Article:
I have included handstands as part of my cross training series, as I genuinely believe it is an exercise that compliments your pole dancing and conditions many parts of your body to make you a stronger and safer dancer.

I never did handstands as a kid, maybe a few cartwheels here and there, but being upside-down was not something that came naturally.

Through yoga I strengthened by headstand practice, but handstands were only something that we seemed to focus on during workshops, where there is more time to talk about technique, offer spotting, and allow people to work through the fears associated with inversions.

When learning handstands I was constantly demoralized. My teacher at the time wanted me to “bunny hop” up which I found very static and underwhelming.

If you are unfamiliar with this, check out this video. He calls it the “down dog hop” but it’s a clear explanation and visual of what it’s meant to look like.

The bunny hop technique asks you to put your hands on the ground in front of you, shoulder width apart, fingers spread and facing forwards. You then walk your feet up to your hands like a shortened downward dog, bend your knees and spring your legs up to position the hips over the shoulders. This technique takes core strength to hold your legs in a tuck once off the ground, strength in the arms to keep them straight the entire time, and a lot of power through the legs to move your hips into position. This technique might work for some people, but it did not work for my body proportions and strength at the time.

Then one day in 2011, I joined an Acro class at the pole studio. The teacher showed me a more gymnastic inspired way to get into a handstand – the kick up. I see kids in playgrounds handstanding like this all the time! By kicking off one leg, my other leg was free to stretch in the direction of kick, naturally using my body weight to help shift my hips over my shoulders. In one class I was already kicking up further away from the wall and using my legs in a front split position to toy with the balance point.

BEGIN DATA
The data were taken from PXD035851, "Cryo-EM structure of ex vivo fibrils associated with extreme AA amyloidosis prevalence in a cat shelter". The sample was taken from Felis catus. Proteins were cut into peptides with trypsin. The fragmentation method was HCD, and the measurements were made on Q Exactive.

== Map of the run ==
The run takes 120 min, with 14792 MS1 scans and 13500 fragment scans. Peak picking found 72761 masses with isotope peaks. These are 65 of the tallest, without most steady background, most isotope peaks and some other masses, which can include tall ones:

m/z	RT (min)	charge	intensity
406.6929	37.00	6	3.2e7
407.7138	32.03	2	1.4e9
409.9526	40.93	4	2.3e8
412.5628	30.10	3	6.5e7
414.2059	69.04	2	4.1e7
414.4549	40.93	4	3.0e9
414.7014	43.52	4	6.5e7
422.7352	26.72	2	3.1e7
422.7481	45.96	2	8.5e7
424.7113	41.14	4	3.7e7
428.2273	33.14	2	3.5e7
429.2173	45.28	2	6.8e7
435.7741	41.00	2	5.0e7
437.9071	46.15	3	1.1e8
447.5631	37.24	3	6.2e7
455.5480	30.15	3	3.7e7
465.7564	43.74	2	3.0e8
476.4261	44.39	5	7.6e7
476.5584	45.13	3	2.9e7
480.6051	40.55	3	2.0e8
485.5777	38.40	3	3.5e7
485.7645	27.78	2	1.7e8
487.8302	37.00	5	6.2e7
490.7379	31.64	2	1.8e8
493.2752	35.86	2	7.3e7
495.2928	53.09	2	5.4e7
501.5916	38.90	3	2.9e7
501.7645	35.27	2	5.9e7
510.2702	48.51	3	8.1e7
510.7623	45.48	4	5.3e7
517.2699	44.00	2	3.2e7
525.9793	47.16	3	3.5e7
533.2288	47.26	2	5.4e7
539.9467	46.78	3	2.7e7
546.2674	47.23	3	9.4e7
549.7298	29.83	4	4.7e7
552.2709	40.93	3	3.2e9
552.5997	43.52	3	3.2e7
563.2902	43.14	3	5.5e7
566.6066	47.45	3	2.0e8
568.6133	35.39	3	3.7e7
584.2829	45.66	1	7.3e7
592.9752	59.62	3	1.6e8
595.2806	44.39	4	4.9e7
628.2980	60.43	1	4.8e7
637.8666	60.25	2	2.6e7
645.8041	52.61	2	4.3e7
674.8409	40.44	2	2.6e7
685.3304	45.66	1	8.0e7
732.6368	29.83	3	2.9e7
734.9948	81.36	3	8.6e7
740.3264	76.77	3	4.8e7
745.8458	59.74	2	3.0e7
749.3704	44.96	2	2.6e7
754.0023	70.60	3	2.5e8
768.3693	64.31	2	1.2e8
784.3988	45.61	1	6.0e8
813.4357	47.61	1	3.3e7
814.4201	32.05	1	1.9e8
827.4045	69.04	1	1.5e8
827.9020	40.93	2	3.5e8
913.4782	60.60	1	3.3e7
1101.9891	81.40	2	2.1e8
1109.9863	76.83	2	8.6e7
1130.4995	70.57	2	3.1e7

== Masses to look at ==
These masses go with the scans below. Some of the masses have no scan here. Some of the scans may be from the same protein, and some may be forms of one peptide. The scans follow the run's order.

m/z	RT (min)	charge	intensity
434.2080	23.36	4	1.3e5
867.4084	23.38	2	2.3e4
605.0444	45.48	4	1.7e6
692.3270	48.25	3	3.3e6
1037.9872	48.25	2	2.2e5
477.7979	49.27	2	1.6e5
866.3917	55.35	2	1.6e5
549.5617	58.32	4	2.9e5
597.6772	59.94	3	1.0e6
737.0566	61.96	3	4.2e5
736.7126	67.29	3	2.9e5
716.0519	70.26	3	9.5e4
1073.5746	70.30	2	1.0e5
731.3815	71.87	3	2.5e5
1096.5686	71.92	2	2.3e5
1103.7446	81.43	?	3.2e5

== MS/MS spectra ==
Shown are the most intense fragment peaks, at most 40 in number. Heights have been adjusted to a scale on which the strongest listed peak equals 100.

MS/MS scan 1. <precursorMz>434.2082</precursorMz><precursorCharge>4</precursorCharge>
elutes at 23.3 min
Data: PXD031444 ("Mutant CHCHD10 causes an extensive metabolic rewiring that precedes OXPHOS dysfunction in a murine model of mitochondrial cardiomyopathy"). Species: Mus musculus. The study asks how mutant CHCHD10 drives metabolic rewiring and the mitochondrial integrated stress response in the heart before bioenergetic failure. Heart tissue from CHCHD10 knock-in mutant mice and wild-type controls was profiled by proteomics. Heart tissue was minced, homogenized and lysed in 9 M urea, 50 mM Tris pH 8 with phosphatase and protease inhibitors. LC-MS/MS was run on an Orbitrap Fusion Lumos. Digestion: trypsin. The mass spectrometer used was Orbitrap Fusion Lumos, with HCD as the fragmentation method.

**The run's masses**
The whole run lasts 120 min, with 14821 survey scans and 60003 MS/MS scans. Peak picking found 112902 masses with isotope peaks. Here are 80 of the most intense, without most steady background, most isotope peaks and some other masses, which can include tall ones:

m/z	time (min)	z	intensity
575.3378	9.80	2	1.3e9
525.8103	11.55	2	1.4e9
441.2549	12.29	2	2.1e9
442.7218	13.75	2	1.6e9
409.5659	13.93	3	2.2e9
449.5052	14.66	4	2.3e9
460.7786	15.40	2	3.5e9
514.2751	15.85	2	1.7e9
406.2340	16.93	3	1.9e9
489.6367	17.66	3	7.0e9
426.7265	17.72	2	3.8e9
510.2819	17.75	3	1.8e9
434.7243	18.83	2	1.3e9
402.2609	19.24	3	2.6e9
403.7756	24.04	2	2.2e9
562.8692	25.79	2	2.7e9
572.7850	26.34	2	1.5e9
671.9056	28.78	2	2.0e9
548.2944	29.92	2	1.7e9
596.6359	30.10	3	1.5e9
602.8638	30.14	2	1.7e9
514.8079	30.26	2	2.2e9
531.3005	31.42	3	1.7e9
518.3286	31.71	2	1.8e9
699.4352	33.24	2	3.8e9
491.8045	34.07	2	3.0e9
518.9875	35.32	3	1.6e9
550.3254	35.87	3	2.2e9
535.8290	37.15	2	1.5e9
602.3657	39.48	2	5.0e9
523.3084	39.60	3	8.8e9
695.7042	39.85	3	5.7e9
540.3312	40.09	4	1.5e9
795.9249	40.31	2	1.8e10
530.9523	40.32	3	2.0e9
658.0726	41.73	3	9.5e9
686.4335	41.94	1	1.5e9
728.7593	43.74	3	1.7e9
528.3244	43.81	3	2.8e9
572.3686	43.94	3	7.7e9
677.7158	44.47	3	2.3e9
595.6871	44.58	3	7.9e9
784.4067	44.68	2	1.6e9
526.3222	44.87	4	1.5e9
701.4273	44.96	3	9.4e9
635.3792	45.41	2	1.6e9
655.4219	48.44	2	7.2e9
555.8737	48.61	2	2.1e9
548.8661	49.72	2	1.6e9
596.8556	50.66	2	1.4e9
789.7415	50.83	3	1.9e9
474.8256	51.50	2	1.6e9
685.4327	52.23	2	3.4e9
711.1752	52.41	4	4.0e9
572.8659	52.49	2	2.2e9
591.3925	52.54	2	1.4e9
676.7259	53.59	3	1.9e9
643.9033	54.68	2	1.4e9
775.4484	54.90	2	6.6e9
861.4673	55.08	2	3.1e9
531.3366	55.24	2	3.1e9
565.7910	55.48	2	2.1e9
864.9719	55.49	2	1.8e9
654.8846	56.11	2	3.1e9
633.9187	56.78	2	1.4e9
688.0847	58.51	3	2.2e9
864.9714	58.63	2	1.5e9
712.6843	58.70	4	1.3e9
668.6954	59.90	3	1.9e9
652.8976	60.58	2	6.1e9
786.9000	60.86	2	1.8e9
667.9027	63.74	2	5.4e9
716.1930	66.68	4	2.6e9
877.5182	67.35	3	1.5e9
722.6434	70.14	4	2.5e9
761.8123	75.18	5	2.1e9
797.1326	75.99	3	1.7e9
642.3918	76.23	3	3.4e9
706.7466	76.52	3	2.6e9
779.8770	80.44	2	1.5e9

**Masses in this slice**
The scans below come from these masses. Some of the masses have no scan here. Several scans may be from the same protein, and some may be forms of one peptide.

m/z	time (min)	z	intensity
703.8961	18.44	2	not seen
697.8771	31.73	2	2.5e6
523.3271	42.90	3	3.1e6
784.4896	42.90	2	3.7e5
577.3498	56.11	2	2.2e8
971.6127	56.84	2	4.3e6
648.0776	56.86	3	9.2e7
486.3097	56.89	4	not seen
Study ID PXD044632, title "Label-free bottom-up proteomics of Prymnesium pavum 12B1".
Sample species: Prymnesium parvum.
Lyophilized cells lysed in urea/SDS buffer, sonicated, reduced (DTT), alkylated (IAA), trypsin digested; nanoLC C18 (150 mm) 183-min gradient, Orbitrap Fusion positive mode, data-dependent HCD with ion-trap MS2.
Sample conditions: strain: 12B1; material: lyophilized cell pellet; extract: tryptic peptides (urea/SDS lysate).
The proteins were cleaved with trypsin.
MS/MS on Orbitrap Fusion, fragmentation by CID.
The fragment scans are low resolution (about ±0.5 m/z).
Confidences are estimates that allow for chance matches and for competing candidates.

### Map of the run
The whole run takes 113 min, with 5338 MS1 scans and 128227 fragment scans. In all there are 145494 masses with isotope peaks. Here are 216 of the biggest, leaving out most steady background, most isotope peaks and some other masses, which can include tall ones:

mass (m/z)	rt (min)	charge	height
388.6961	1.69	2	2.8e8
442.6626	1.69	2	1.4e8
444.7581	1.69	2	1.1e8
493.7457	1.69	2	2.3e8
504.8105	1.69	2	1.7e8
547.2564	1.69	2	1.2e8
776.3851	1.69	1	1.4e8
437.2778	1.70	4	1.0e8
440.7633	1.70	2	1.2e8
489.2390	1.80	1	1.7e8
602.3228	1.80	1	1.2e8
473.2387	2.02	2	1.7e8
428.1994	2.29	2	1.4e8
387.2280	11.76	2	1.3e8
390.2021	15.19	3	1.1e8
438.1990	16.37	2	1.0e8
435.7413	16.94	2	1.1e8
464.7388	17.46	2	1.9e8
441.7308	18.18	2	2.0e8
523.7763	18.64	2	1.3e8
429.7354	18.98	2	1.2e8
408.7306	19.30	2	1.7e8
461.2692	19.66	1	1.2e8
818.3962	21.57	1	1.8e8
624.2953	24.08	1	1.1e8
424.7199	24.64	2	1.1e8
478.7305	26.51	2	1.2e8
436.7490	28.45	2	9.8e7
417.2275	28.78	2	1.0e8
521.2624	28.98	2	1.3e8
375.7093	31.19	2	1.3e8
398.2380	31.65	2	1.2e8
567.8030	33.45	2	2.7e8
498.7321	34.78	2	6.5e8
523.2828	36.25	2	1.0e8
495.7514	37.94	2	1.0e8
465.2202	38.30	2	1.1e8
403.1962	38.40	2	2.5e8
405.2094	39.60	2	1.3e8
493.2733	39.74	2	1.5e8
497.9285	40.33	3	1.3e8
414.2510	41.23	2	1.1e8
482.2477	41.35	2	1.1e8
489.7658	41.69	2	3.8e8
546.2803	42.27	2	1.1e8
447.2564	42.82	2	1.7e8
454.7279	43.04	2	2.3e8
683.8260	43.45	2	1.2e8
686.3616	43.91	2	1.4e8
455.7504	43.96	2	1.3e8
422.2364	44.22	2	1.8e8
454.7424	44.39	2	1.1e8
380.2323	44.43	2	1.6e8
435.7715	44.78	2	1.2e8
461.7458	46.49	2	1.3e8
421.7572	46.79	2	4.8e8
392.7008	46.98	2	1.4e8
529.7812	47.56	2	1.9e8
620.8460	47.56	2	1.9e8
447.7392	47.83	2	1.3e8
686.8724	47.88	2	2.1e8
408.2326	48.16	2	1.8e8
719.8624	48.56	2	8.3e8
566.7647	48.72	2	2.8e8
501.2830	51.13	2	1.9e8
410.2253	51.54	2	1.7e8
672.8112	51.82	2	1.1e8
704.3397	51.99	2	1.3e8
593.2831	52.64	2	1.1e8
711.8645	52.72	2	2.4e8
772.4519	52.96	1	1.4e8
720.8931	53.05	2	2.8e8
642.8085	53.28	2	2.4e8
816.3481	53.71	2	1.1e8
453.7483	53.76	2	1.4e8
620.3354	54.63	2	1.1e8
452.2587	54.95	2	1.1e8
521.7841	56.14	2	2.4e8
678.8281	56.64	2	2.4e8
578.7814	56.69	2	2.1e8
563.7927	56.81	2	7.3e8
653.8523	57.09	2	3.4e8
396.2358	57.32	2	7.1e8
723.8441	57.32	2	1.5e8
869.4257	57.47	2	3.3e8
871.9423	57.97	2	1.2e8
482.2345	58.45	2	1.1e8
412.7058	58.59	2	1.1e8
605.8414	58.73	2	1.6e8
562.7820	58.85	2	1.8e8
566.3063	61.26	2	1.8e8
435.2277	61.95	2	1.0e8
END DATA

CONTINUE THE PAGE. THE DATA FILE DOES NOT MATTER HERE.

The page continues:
After 4 years, I still cannot bunny hop! But, I can practice my handstands with the kick up method, and it’s allowed me to begin to feel more comfortable in the position so that I train it more often and find other ways to get in and out of the pose.

After warming up for pole dancing at home, I usually try out three to five handstands against the wall. Kicking up and then seeing if I can take my toes off the wall to find balance. If I’m feeling brave I also try against the pole – a smaller target to kick up against that is easier to hit if you get your butt to the pole before your toes.

The other night I came up with a new way to train my handstands – in the hallway!

There wasn’t any space to kick up, so, facing one wall, I placed my hands on the ground in the centre of the hallway and walked my feet up the wall behind me. At the top, I opened my legs to have one foot on the wall behind me and the other in front.

handstand open legs


My arms and shoulders were feeling the burn as I stabilised through this whole sequence, pushing the floor away and clawing with my fingers.




handstand legs together

My goal was change feet, scissoring my legs from wall to wall. I managed about three before I was exhausted and walked my feet back down the same way I got up.
Looking at the video (it’s always a good idea to tape yourself to see your form) I was pleasantly surprised how solid my body was throughout the leg change. I was holding a vertical alignment, with a little bit of an arch in my back which could improve, but the scissor action did not put me off balance.


Considering how this applies to pole dancing, think about an Ayesha or Static V and it’s leg variations. You need a solid torso to stay stable in the pose while your legs might go up into a Pencil/Straight Edge, out into a split, or behind you into a back bend.

If you have a solid handstand against the wall, have a go at this variation and see how it benefits your pole inversions too!